C++ Tricky Overloads

Function and method overloading is certainly a powerful C++ feature. Overloading can help simplifying code in several contexts.

However, there are some “gotchas” and some tricky aspects of function/method overloading that must be considered, to prevent slipping on a banana peel.

For example, let’s consider a class that might represent a container of some data. This class has a couple of overloaded methods to add a new item to the container:

 

#include <iostream>  // for std::cout
#include <string>    // for std::string
using namespace std; // sample demo/test code

class Container
{
public:

  // ...
  
  void AddItem(int index, bool value)
  {
    cout << "AddItem(int, bool)\n";
  }

  void AddItem(int index, const string& value)
  {
    cout << "AddItem(int, const string&)\n";
  }
};

In particular, the AddItem() method is overloaded with a couple of variants: one taking a bool value as the last parameter, and another one taking a string value.

The following code simply adds a new string to an instance of the container class:

 

int main()
{
  Container c;
    
  string str{"Connie"};
  c.AddItem(1, str);

This works fine: the AddItem(int, const string&) overload is picked by the compiler, and – assuming the implementation works correctly – “Connie” goes into the container as a new string item.
We might think of adding another string with some innocent-looking code like this (I mean, we already have a string literal, so why bothering creating a std::string instance in the first place?):

   c.AddItem(2, "Sandy");
} // main

And here we have a problem!

In fact, if we compile and run a simple test program containing the above code fragments, we get the following output:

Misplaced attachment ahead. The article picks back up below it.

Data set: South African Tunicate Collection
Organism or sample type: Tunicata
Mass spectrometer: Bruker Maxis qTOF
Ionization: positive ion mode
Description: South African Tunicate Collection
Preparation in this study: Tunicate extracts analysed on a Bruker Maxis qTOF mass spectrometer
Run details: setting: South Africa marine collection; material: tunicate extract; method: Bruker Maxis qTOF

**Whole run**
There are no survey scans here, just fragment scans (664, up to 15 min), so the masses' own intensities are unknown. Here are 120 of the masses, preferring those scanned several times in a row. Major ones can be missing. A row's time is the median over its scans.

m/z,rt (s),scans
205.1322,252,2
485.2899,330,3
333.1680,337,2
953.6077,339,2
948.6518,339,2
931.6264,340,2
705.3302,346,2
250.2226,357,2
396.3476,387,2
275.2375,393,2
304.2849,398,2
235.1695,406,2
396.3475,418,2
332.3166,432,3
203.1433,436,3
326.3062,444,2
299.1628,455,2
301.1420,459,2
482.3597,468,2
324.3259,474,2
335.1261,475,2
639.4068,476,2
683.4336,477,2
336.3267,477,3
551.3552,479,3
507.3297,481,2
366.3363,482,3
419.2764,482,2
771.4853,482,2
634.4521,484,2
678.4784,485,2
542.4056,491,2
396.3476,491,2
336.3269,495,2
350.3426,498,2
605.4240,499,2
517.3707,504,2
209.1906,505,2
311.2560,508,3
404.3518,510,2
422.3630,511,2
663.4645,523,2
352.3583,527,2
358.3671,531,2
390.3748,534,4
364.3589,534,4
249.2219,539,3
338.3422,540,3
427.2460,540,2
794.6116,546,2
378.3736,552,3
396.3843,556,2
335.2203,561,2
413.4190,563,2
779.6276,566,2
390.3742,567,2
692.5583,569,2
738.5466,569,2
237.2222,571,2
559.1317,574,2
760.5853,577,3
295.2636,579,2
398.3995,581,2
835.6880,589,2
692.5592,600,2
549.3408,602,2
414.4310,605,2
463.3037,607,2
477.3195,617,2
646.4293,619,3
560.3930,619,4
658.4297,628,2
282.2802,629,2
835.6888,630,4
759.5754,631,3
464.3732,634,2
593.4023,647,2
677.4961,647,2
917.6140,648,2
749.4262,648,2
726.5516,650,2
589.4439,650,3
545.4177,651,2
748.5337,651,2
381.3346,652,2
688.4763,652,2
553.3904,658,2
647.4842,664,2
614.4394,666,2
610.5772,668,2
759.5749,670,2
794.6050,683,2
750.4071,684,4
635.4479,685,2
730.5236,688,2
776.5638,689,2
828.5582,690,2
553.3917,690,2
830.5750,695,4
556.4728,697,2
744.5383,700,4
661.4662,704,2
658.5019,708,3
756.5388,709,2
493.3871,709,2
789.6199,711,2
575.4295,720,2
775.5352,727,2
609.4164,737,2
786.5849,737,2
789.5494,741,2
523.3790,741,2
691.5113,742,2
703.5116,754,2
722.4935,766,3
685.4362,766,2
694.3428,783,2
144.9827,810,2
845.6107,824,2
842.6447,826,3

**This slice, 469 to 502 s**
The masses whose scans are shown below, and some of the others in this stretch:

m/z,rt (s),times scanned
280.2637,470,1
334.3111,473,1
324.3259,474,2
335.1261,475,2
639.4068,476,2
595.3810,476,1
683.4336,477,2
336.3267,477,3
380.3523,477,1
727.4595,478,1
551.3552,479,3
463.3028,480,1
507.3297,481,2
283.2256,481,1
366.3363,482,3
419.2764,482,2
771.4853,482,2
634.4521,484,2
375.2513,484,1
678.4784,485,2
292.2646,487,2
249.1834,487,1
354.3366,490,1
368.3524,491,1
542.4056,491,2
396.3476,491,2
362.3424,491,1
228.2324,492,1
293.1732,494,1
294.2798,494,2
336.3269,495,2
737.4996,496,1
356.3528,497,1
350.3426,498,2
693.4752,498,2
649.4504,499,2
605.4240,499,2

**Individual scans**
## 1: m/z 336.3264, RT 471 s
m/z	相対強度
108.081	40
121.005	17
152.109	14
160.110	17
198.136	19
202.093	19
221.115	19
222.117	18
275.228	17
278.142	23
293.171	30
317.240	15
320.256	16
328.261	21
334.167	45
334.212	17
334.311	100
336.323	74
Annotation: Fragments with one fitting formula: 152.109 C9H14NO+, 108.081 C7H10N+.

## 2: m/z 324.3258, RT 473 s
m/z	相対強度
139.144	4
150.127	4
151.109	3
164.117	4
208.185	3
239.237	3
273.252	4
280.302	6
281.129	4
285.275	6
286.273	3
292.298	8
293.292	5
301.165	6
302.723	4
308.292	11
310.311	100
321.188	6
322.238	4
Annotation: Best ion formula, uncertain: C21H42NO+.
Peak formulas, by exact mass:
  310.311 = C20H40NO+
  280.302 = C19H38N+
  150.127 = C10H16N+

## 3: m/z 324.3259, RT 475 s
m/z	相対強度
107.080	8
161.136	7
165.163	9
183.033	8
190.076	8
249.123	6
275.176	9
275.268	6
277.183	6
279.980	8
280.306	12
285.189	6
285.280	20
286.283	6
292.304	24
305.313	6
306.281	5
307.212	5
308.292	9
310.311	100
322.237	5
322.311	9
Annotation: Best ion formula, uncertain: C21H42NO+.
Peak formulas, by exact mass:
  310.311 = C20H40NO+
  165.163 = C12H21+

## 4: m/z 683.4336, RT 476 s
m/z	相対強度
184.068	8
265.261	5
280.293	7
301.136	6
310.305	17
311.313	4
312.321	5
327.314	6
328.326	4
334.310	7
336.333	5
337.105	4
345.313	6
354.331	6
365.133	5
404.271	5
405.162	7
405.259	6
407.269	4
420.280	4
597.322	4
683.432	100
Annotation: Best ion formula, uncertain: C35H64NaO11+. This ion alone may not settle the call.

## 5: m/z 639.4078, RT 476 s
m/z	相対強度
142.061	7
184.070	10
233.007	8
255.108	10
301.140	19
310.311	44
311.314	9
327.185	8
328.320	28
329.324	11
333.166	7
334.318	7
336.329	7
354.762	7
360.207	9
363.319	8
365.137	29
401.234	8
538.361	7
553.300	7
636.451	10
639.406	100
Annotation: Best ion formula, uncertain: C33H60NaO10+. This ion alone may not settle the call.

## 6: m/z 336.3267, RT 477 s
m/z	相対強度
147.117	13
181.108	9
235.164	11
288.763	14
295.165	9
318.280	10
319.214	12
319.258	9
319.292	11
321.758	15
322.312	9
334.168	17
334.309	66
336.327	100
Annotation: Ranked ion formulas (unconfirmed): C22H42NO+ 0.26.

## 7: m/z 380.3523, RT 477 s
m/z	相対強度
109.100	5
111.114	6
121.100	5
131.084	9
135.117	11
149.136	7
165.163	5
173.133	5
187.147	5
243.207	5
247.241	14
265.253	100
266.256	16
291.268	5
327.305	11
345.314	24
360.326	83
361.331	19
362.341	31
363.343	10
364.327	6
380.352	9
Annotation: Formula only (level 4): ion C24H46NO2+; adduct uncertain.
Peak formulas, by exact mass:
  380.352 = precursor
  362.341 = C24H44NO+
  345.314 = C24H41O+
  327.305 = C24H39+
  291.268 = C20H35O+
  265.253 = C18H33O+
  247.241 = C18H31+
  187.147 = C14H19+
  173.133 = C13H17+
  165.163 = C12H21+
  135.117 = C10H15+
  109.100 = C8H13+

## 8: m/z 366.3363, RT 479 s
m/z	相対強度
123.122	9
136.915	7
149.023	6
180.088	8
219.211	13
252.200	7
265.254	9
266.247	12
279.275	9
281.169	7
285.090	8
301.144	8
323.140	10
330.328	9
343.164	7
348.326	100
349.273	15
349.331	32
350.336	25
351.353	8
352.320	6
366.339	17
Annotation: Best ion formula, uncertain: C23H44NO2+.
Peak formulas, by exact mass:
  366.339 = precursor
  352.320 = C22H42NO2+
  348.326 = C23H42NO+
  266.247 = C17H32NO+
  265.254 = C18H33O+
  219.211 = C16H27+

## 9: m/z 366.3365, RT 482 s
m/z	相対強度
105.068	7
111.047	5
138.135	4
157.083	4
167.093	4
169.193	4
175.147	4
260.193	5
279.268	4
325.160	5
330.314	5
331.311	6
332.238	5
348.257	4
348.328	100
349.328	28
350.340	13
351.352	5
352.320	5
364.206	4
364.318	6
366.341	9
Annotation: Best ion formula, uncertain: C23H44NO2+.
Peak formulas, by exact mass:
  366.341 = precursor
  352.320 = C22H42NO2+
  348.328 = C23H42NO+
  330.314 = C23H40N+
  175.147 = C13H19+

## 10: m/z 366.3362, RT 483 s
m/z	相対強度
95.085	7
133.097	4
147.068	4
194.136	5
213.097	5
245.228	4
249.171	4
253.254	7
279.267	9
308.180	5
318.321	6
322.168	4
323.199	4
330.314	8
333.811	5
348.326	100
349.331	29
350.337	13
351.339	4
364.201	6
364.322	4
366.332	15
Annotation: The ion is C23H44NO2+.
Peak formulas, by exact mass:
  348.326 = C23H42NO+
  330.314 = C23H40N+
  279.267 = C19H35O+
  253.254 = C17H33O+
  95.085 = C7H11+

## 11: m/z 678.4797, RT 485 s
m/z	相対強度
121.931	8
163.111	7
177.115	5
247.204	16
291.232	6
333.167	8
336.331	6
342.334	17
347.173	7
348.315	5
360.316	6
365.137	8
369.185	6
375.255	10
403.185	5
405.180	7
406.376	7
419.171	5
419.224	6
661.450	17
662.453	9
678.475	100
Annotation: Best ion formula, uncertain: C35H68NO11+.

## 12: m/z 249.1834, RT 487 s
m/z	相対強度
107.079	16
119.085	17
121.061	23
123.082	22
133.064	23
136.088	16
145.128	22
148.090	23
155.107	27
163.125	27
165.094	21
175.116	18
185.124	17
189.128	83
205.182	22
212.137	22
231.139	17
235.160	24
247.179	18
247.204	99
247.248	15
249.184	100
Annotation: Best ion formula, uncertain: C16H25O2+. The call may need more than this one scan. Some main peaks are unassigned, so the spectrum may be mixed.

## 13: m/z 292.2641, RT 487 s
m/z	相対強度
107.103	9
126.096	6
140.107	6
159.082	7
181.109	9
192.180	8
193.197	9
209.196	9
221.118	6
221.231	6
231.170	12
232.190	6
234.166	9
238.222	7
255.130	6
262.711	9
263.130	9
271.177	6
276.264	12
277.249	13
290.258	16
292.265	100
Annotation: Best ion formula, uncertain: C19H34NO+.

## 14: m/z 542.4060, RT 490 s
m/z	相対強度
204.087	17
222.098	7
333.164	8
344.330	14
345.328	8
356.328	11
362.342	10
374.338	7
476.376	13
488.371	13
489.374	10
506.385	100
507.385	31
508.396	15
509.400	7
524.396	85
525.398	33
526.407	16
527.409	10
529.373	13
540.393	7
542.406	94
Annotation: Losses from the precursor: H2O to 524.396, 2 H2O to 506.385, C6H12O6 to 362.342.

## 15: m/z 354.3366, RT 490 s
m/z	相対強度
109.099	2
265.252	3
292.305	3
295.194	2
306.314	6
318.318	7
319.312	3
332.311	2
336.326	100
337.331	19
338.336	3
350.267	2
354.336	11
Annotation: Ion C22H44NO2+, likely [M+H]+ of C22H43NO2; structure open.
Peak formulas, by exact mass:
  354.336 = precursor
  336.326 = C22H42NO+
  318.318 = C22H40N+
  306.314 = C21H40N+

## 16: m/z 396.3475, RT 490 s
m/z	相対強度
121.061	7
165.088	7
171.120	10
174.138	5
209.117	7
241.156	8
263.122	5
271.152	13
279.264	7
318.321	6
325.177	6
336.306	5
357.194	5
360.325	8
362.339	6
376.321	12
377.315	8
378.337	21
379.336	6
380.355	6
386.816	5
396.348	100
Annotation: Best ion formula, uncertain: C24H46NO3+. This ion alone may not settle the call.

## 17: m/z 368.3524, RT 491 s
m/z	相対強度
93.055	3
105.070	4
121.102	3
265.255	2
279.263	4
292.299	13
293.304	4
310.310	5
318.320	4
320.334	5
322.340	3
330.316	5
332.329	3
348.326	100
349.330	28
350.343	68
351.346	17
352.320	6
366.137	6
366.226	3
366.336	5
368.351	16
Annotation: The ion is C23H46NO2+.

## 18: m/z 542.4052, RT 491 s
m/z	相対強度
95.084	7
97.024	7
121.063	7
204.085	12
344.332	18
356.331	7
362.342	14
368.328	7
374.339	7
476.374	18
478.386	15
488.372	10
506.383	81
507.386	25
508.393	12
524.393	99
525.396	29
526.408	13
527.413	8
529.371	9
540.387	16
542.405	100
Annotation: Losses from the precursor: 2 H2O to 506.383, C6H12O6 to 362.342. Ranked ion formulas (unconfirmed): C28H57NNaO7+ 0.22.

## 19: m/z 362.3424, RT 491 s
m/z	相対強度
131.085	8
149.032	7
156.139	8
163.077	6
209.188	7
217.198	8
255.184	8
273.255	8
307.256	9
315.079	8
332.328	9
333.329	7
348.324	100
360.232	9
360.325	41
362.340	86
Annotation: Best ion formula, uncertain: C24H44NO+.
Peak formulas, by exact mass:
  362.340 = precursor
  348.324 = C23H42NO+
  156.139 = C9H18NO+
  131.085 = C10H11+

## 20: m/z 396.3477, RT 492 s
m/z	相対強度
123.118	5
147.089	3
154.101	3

AddItem(int, const string&)
AddItem(int, bool)

So, as we can note, the second AddItem call (i.e. c.AddItem(2, “Sandy”)) is actually translated by the compiler as a call to the bool overload, not to the string overload (which probably almost everyone would have expected, at least at a first glance). Is this a compiler bug? Should we file a bug report?

Well, unfortunately: No! The C++ compiler is doing its job just fine: this behavior is just by design!

So, why does an apparently correct looking code like c.AddItem(2, “Sandy”) make the compiler choose the bool overload (instead of the string overload)??

To understand that, we have to talk a little bit about conversions, in particular, user-defined conversions and built-in conversions.

So, a std::string instance can be constructed from the string literal “Sandy”, considering the “const char*” std::string’s constructor overload. This is a user-defined conversion, implemented in a converting constructor.

However, a “const char*” (i.e. the type associated by the compiler to the string literal) can also be converted to a bool: this is an example of the so called pointer-to-bool conversion. And this one is a built-in standard conversion, not a user-defined conversion.

Crossroad
Crossroad

So, the C++ compiler has to choose between two possible conversions: a user-defined conversion vs. a built-in conversion. According to the C++ rules, given this choice, the built-in conversion is preferred (the rationale is that C++ considers a standard built-in conversion to be cheaper than calling a converting constructor, which implements a user-defined conversion).

Now, in all honesty, I consider it very intuitive that code like c.AddItem(2, “Sandy”) would pick the string overload. And this was just a small repro, but imagine what kind of bugs and confusions can be generated in more complex code bases! To avoid these kinds of problems, I’d give up the overloading feature in cases like this, and would simply rename methods to be more type-specific. For example, instead of an overloaded bug-prone AddItem(), I would prefer having several methods like: AddString(), AddBool(), etc.

This may appear more verbose and less elegant at a first glance, but it will certainly save lots of time and headache in terms of debugging code later.

Simple or complex
Simple or complex